19. Anemia of Chronic disease • Second most common form • May be due to rheumatoid arthritis, kidney disease, chronic infection • Normochromic, normocytic • In chronic disease: it may be similar to IDA, but the TIBC is low

  20. Aplastic anemia • Most common cause: toxic exposure radiation chemicals – benzene antibiotics – chloramphenicol cancer drugs viruses – hepatitis C and Parvovirus

  21. Aplastic anemia • Hypocellular bone marrow • Loss of hematopoietic cells • Peripheral pancytopenia

  22. Hemolytic anemias • Immune hemolytic anemias cold agglutinin disease Hemolytic disease of the newborn • Membrane skeletal protein abnormalities Hereditary spherocytosis • Enzyme deficiency HA G6PD deficiency Pyruvate kinase deficiency • Hemoglobinopathies Hemoglobin S disorder : Sickle cell anemia Thalassemias: alpha and beta

  23. Hemolytic anemias • Shortened life span of RBC • Increased destruction • Increased unconjugated bilirubin • Pigment-containing stones • Increased urobilinogen • Hemoglobinemia, hemoglobinuria • Disappearance of serum haptoglobulins • Hemosiderosis • Increased erythropoiesis • reticulocytosis

  24. IHA: Hemolytic disease of the newborn • Erythroblastosis fetalis • Maternal antibodies attack the D antigen of the Rh blood group Mom: Rh (-) or “ d” Baby: Rh (+) or “D” • Also seen in ABO incompatibility Mom O, Baby A or B Mom A, Baby B or AB Mom B, Baby A or AB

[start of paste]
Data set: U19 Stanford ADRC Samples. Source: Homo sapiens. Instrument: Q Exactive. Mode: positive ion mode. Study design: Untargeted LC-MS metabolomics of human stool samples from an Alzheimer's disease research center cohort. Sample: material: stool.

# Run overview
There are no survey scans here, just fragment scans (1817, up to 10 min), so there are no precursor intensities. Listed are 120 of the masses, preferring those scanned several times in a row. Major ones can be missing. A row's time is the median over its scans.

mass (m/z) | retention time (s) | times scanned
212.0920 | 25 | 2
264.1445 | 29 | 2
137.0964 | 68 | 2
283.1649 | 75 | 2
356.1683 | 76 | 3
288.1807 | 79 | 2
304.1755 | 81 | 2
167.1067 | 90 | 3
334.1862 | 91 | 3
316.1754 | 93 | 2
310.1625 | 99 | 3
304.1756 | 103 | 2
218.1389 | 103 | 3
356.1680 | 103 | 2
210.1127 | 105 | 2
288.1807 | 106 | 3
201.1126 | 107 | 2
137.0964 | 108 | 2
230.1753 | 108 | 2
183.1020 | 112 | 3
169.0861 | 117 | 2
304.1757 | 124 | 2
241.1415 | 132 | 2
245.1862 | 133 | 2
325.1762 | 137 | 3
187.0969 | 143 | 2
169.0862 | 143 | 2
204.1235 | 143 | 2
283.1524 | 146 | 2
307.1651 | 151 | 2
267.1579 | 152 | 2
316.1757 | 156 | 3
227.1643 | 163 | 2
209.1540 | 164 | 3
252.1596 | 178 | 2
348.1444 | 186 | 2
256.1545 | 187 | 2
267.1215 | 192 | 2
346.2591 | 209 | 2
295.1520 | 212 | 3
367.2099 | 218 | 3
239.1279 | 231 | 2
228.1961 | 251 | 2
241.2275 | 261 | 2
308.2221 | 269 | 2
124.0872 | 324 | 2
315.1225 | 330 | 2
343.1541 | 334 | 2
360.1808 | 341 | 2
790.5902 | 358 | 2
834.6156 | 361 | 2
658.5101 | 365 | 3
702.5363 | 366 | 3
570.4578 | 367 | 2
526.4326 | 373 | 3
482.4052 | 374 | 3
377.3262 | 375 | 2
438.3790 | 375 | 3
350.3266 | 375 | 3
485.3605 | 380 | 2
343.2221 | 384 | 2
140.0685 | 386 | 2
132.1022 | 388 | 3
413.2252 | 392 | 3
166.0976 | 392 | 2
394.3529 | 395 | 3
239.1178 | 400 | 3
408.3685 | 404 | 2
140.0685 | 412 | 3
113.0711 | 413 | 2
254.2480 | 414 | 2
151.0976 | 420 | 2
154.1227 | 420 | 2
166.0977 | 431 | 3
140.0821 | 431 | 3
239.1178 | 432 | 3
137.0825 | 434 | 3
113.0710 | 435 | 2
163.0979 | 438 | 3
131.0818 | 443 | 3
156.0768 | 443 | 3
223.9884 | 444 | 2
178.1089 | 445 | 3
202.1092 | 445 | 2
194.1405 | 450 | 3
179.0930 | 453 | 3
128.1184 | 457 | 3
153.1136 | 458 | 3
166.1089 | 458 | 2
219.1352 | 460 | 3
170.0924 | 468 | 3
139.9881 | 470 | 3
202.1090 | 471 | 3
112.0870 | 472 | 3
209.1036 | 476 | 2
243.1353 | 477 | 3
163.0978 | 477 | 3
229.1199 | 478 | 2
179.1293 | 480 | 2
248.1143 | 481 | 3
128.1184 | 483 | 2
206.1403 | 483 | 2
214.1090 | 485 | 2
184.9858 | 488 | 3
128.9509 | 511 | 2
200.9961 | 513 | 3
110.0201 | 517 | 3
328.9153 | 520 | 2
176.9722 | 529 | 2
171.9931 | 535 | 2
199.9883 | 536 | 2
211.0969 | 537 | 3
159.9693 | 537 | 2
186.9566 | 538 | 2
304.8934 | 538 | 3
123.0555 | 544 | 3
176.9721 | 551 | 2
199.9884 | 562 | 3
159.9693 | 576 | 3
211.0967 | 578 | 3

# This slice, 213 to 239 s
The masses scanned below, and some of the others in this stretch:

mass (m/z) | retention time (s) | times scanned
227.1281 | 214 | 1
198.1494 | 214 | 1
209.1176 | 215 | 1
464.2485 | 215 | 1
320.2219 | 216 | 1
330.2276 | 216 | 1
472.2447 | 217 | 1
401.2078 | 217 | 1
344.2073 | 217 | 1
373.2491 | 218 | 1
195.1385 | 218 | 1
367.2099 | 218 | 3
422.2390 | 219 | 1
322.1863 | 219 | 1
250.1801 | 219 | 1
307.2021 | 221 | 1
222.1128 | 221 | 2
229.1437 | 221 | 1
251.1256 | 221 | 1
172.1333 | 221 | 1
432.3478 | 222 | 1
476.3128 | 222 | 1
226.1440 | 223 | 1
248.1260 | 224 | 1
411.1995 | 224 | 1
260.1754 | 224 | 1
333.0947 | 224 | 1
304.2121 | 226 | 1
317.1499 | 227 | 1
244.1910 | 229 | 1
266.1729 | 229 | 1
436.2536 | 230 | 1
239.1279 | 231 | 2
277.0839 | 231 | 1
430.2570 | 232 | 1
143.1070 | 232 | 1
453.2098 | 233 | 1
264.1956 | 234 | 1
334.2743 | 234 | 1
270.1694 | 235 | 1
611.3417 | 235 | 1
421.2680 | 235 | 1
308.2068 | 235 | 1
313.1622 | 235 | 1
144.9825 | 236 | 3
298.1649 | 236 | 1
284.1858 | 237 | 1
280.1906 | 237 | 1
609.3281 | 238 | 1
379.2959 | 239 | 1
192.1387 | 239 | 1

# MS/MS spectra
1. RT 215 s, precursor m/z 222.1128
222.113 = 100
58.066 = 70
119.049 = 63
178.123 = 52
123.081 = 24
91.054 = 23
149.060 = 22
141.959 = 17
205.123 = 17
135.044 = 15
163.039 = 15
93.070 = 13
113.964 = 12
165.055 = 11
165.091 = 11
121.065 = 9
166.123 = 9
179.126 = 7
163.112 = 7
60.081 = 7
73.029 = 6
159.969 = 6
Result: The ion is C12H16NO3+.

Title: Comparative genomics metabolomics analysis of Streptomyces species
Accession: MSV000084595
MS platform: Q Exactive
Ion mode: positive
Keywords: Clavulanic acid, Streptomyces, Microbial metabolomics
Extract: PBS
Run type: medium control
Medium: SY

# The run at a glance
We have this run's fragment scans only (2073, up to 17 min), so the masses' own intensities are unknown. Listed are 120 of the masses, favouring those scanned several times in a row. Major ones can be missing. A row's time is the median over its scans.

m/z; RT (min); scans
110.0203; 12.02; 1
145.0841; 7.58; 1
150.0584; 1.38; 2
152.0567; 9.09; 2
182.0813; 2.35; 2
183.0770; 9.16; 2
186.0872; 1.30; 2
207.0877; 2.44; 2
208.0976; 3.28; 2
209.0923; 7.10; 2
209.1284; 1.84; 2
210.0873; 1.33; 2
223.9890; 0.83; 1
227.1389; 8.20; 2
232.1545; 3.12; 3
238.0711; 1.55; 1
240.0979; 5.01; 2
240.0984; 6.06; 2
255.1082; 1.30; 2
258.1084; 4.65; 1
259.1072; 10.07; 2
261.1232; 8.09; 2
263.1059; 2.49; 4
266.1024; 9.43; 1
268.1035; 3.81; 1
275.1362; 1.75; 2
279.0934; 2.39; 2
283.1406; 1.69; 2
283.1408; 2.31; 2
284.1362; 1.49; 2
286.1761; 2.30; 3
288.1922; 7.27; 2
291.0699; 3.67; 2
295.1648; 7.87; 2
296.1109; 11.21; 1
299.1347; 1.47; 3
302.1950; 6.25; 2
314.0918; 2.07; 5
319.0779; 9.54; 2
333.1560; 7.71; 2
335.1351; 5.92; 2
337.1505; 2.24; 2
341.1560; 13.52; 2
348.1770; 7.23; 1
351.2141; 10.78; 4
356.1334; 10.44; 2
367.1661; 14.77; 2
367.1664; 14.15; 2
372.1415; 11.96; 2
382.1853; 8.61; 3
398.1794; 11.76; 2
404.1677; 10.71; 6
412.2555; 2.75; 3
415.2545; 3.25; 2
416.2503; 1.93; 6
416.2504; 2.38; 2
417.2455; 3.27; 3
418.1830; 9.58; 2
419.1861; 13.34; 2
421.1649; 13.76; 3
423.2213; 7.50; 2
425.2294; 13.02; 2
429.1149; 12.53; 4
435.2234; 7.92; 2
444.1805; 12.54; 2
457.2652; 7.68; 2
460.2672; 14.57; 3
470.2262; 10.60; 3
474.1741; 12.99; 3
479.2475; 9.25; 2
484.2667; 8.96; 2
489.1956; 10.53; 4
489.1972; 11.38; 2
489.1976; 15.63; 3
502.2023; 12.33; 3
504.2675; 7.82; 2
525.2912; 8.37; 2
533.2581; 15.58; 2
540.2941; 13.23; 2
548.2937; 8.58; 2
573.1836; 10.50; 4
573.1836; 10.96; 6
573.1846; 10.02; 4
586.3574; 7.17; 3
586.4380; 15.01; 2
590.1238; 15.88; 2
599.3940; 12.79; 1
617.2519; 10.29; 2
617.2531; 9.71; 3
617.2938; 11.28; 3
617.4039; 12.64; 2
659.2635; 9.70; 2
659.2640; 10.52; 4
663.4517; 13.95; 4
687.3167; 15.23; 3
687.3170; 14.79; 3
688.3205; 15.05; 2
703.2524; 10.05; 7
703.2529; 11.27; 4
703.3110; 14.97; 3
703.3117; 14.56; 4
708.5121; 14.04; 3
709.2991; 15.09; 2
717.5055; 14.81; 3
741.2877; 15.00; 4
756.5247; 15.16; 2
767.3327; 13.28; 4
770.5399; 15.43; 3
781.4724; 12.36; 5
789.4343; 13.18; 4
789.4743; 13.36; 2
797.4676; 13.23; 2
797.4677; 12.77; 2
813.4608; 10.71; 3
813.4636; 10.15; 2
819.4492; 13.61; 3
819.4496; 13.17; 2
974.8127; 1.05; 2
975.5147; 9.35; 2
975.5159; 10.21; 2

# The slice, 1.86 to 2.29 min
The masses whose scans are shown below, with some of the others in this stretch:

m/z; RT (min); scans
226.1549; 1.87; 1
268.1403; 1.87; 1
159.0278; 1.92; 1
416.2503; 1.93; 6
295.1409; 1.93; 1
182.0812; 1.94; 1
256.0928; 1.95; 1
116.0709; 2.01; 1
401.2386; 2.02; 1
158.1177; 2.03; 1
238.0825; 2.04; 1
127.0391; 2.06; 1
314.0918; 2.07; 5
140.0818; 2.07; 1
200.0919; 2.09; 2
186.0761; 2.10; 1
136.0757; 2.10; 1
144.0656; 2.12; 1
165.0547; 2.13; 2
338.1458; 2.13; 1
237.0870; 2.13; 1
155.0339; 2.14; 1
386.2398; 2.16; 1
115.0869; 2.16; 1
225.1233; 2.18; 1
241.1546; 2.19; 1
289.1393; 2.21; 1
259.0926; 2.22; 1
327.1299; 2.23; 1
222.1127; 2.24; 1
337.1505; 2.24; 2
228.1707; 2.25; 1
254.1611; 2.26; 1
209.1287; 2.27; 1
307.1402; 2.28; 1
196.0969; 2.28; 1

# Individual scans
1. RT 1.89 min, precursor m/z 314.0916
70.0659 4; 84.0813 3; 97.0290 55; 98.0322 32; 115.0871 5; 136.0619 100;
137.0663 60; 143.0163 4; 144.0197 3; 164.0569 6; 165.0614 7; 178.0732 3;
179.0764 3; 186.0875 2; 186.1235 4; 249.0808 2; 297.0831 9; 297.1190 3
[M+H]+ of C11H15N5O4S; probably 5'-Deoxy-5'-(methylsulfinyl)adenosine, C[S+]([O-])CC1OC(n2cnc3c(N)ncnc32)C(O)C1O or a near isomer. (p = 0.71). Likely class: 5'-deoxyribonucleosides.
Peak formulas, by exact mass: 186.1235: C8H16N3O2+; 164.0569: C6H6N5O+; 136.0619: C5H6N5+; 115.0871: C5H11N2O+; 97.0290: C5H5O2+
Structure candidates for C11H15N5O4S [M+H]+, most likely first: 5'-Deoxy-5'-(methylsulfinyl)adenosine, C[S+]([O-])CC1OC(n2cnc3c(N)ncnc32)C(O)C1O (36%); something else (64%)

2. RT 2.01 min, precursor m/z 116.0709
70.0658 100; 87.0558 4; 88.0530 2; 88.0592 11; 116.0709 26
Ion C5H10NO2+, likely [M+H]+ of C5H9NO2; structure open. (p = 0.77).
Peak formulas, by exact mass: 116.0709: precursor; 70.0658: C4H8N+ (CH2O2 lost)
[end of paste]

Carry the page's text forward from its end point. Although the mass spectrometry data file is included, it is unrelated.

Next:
25. Hemolytic disease of the newborn • Kernicterus: unconjugated bilirubin accumulates in the basal ganglia and the CNS • Hydrops fetalis • stillbirth

  26. Enzyme deficiency HA • Most common form • X-linked • Common in 10% of African Americans; Mediterrenean • Acute , self-limited • Hemoglobinemia, hemoglobinuria • Triggering factors: infections primaquine sulfonamides

  27. Heinz bodies

  28. Enzyme deficiency HA • Pyruvate kinase deficiency • Anemia is chronic and sustained • Autosomal recessive • No spherocytes seen

  29. Hemoglobinopathies • Abnormal hemoglobin structure • Most commonly involved: Hemoglobin S • Point mutation in codon 6 of the beta-globin gene • Valine is substituted for glutamic acid

  30. Hemoglobinopathies • Result: Hemoglobin S polymerizes at low oxygen tension  sickle cells  RBC membranes stiffen hemolysis/ obstruction of the blood vessels • Severe Hemolytic anemia • Chronic leg ulcers • Painful crises: limbs, back, chest, abdomen • Infarctions: lungs and spleen  autosplenectomy • Aplastic crisis: fall in hemoglobin • Salmonella osteomyelitis

  31. Thalassemia occurs when the red cells can't mature and grow properly. Thalassemia is an inherited condition that typically affects people of Mediterranean, African, Middle Eastern, and Southeast Asian descent. This condition can range in severity from mild to life-threatening; the most severe form is called Cooley's anemia

  32. Thalasemias • Deficient production of either alpha or beta-globin chains • Beta-thalasemia: most common form; defect in the genes coding for Beta-globin gene

  33. Decrease hgb synthesis Short rbc lifespan (due to insoluble, excess alpha-chains) Ineffective RBC production Enlarged spleen Skull, facial bones and long bones distortion Microcytosis, hypochromic anemia Hemosiderosis Increase Hgb F throughout life Beta-thalassemia major(Mediterrenean or Cooley anemia)

  34. Beta-thalassemia major: target cells

  35. Beta-thalassemia minor Increase in Hgb A2 Alpha-thalassemia Most common in Southeast Asia May be asymptomatic or fatal. Other forms of thalassemias